Sometimes I don’t know if I should laugh or cry.
I constantly meet travelers, first timers and veterans, who look like they stepped out of the STA Travel Catalog. I see them wandering around, giant flashy pack on their back, guidebook in hand, looking for a hostel. I know exactly where they are coming from because I was there too. But after over a decade of traveling, I have honed backpacking down to a science that makes life easier and experiences more rewarding. First step is to forget everything you learned from the STA Travel Catalog.
Search for what to pack for a backpacking trip and you will find more advice than you could ever read. I know because I have read it all. Let me save you the trouble. Ignore it.
Start with 1. the essentials, and then add to your pack according to:
2. what defines your trip
3. where you are going
In that order.
Easily the longest and most debatable of the three packing steps is what makes up the essentials.
Requirements: small enough to be carried on to a plane. Golden rule #1, Never check luggage. If your bag isn’t bigger than checked luggage, you have no choice but to pack small. Carry-on backpacks are usually smaller than 30lt or 2000 cubic inches.
Better yet, skip the backpack all together. <gasp!> That’s right, backpacks can be a traveler’s biggest surprise letdown. Why? First, they are expensive. Name brand quality is hard to find under $100. Second, they are make you a shining target for thieves (bag slashers, bus thieves, muggers and taxi kidnappers all mark their victims by their backpacks). Lastly, they separate you from the local population. Granted, a two-meter tall, blonde, blue-eyed Dane will have a hard time not turning heads in on a chicken bus in Guatemala, but if bus robbers skip his things and go for the 50 liter pack belonging to the guy behind him, the Dane wins.
Use what the locals use. Traveling Central America you see few locals carrying big backpacks (small ones, yes), but loads carrying rice sacks. You can get a heavy plastic bag for fifty cents from any little store, pack everything in there to keep from getting wet, then put that in a mesh rice sack or flour sack. Tie the top and sling it over your shoulder and people will be none the wiser. And don’t worry about having to carry it with a hand… having everything on your back is really only needed for people who bring so much they have to put it under or on top of the bus when traveling, and that ain’t you!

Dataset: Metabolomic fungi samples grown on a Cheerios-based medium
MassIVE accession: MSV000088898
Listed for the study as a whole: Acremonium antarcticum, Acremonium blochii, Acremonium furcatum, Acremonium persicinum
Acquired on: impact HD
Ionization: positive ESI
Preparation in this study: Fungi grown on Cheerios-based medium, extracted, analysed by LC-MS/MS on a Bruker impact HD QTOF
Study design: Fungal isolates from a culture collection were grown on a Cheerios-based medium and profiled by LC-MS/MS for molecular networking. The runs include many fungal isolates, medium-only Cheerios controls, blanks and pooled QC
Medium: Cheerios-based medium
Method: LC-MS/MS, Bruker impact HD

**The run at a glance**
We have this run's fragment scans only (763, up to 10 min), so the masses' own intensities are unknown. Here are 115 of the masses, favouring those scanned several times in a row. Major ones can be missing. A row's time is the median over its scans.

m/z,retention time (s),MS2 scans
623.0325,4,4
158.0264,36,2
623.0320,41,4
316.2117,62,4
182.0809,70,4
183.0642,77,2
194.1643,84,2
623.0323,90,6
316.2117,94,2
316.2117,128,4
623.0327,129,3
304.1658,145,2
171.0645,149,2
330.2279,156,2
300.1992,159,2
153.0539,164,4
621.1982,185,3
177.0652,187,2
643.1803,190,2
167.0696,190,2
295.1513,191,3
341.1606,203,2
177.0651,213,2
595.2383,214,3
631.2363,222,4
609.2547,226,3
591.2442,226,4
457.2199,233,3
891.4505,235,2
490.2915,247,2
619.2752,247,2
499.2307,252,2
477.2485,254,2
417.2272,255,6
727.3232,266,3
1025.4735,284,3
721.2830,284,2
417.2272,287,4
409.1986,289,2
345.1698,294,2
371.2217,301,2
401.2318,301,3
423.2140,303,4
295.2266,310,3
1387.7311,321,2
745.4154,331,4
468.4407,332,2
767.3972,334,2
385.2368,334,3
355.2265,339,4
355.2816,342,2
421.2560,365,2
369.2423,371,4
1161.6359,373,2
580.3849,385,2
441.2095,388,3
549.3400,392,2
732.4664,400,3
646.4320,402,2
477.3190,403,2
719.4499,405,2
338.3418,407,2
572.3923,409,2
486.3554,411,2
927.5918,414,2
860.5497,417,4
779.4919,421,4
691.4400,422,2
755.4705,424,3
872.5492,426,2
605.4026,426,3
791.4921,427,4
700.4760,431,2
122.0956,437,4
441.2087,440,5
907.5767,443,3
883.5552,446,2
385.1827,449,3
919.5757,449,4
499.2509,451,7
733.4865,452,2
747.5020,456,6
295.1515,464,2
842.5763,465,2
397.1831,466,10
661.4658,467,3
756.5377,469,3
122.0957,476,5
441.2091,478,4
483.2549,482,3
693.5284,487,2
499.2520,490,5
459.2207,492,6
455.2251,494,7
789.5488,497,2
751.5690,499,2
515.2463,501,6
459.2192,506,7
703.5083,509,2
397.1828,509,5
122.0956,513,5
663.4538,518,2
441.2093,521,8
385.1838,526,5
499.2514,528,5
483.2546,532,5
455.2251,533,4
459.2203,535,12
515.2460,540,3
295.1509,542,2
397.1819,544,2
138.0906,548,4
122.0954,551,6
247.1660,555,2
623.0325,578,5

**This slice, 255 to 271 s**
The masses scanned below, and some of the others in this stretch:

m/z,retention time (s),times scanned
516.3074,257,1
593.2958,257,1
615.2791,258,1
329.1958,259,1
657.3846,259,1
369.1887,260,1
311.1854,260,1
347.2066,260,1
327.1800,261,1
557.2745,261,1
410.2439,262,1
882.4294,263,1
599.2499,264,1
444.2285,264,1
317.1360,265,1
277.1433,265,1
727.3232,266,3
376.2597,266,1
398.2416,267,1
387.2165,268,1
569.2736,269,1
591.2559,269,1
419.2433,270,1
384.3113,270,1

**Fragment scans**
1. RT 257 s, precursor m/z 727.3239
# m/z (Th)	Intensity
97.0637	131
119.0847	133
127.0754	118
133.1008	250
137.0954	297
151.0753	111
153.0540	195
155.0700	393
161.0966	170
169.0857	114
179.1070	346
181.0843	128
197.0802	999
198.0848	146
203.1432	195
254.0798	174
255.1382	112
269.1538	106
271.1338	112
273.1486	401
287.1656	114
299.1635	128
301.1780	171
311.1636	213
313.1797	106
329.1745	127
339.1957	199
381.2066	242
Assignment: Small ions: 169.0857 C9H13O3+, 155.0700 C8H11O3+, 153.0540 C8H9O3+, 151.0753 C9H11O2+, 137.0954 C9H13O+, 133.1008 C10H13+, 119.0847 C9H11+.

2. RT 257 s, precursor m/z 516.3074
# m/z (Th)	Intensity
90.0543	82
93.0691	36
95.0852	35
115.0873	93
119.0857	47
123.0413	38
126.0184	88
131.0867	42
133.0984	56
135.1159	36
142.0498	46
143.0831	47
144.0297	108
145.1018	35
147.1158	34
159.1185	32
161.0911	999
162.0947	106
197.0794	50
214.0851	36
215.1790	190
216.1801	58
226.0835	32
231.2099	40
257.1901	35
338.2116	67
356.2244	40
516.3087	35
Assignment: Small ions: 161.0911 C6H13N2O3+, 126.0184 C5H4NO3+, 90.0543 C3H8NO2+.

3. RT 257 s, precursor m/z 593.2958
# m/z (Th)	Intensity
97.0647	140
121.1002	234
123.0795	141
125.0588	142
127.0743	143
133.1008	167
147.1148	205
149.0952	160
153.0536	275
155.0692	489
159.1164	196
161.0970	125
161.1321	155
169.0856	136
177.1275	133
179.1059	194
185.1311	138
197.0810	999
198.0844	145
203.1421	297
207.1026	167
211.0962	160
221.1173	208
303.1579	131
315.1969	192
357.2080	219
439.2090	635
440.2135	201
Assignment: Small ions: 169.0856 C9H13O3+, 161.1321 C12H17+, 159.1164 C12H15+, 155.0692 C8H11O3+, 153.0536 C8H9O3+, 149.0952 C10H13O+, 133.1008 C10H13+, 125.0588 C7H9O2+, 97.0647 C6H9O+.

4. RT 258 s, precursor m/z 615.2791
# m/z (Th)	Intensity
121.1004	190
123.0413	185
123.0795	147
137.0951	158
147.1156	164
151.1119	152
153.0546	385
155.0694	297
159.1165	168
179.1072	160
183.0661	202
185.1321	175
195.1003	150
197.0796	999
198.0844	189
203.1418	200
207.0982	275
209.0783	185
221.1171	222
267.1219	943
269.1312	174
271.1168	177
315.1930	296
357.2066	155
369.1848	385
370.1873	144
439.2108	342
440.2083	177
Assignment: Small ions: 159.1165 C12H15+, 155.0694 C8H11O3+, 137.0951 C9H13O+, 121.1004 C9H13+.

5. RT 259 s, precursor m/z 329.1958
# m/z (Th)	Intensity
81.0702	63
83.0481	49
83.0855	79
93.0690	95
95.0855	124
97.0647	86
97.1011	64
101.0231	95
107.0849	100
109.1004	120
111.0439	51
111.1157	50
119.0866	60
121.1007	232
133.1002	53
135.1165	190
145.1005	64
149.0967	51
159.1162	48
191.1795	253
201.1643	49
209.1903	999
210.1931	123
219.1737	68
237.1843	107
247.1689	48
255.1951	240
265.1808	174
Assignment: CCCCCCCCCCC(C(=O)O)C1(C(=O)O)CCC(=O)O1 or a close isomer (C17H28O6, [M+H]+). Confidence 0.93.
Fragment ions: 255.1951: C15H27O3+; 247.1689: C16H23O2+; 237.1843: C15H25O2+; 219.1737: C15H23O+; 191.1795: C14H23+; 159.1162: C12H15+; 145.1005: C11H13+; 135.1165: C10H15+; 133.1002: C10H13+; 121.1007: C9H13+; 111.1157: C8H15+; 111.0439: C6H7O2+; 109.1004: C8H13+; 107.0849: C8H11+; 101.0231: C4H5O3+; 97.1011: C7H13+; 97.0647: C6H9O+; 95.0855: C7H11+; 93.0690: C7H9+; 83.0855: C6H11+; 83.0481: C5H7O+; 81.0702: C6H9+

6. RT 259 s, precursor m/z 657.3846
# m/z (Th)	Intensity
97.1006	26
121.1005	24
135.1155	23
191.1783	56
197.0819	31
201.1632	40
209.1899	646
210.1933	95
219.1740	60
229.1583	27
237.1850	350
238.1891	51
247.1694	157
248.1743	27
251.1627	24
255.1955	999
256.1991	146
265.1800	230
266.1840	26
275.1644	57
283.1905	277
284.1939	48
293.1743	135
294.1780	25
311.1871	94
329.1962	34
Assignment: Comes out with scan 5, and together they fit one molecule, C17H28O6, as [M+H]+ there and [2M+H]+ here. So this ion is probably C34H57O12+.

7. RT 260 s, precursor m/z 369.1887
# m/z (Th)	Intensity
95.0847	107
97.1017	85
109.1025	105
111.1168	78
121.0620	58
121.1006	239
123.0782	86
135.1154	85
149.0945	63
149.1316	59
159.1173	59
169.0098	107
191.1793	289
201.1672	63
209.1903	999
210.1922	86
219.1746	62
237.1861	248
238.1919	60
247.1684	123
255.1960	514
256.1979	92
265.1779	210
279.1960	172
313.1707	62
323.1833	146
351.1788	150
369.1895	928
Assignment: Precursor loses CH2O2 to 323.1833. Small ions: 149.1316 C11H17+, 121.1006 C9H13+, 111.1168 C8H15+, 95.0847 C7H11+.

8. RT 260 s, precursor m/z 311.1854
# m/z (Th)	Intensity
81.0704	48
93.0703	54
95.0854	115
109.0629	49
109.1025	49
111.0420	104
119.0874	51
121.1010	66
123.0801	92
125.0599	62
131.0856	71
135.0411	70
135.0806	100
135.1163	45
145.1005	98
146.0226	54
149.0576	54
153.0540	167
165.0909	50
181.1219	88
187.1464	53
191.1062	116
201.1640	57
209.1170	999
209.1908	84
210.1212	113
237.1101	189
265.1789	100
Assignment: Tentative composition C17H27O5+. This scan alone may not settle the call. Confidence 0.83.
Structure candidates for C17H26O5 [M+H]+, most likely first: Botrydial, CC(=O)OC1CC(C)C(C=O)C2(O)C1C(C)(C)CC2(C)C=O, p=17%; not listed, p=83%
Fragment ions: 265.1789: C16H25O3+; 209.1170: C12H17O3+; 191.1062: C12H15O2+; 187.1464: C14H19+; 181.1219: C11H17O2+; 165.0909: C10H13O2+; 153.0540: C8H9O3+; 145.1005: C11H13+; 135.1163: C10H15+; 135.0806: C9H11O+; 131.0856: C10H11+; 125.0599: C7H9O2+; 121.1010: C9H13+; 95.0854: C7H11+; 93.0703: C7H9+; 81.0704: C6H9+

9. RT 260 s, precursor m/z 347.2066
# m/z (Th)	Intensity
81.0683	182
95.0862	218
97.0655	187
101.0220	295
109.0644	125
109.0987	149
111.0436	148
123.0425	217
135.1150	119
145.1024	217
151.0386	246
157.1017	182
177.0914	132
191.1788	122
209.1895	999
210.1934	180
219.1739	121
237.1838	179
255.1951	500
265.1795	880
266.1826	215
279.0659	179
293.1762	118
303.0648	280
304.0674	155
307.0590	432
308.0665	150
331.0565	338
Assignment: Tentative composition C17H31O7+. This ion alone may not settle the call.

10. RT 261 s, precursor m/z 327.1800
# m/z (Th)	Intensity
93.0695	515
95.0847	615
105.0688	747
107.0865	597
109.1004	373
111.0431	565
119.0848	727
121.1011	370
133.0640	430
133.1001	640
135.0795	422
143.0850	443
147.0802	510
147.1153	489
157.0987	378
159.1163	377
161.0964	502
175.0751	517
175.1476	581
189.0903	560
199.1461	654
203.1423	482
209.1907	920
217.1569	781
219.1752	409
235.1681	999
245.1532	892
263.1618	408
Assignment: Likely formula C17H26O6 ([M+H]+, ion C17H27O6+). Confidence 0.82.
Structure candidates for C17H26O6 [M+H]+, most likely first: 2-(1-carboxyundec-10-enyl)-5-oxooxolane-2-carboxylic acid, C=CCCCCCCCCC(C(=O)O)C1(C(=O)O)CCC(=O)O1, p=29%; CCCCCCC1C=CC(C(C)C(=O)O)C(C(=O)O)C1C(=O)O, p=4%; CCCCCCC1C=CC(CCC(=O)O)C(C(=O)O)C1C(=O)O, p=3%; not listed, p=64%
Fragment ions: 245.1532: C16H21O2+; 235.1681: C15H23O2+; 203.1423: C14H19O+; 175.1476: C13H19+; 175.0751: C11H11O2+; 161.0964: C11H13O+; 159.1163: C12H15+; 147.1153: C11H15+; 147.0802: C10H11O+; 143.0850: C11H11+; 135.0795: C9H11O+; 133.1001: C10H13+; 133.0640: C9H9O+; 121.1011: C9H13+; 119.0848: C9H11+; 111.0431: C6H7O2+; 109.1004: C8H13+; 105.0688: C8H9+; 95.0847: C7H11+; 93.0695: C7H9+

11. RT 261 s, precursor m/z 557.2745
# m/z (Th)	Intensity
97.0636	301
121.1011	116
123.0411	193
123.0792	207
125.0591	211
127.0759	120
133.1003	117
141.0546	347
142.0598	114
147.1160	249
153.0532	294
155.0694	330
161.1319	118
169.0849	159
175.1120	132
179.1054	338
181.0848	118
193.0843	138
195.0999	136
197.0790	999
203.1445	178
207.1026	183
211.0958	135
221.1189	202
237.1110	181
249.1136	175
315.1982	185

This can be a female’s Achilles heel. It is so tempting to try to squeeze the shampoo aisle into your new quad-folding bath case with integratedhanger and fogfreemirrorandwaterproof …ugh. Stop. Toothbrush (without special case…this is junk invented by the chinese to sell more plastic crap), small tube of toothpaste, bottle of your preferred shampoo (travel size to be carried on planes), comb if you use it, deodorant, razor.
But you may be sitting at home smelling nice and clean with clear skin and shiny hair and asking yourself, what about my soaps and face washes and conditioners and nail kits and makeup and nose hair trimmers and botox injections and chemical peels? Well, I am not saying you can’t use that stuff while you are traveling; you can find all of those wonderful, modern conveniences in nearly every third world country, though I don’t know how keen you might be on getting botox injections in a Bangladesh back-alley market. Golden rule #2, Live without it for a while, and if you think you need it, get it en route.
This one swings wildly depending on the person, so it is hard for me to really judge. But I am always up to the challenge.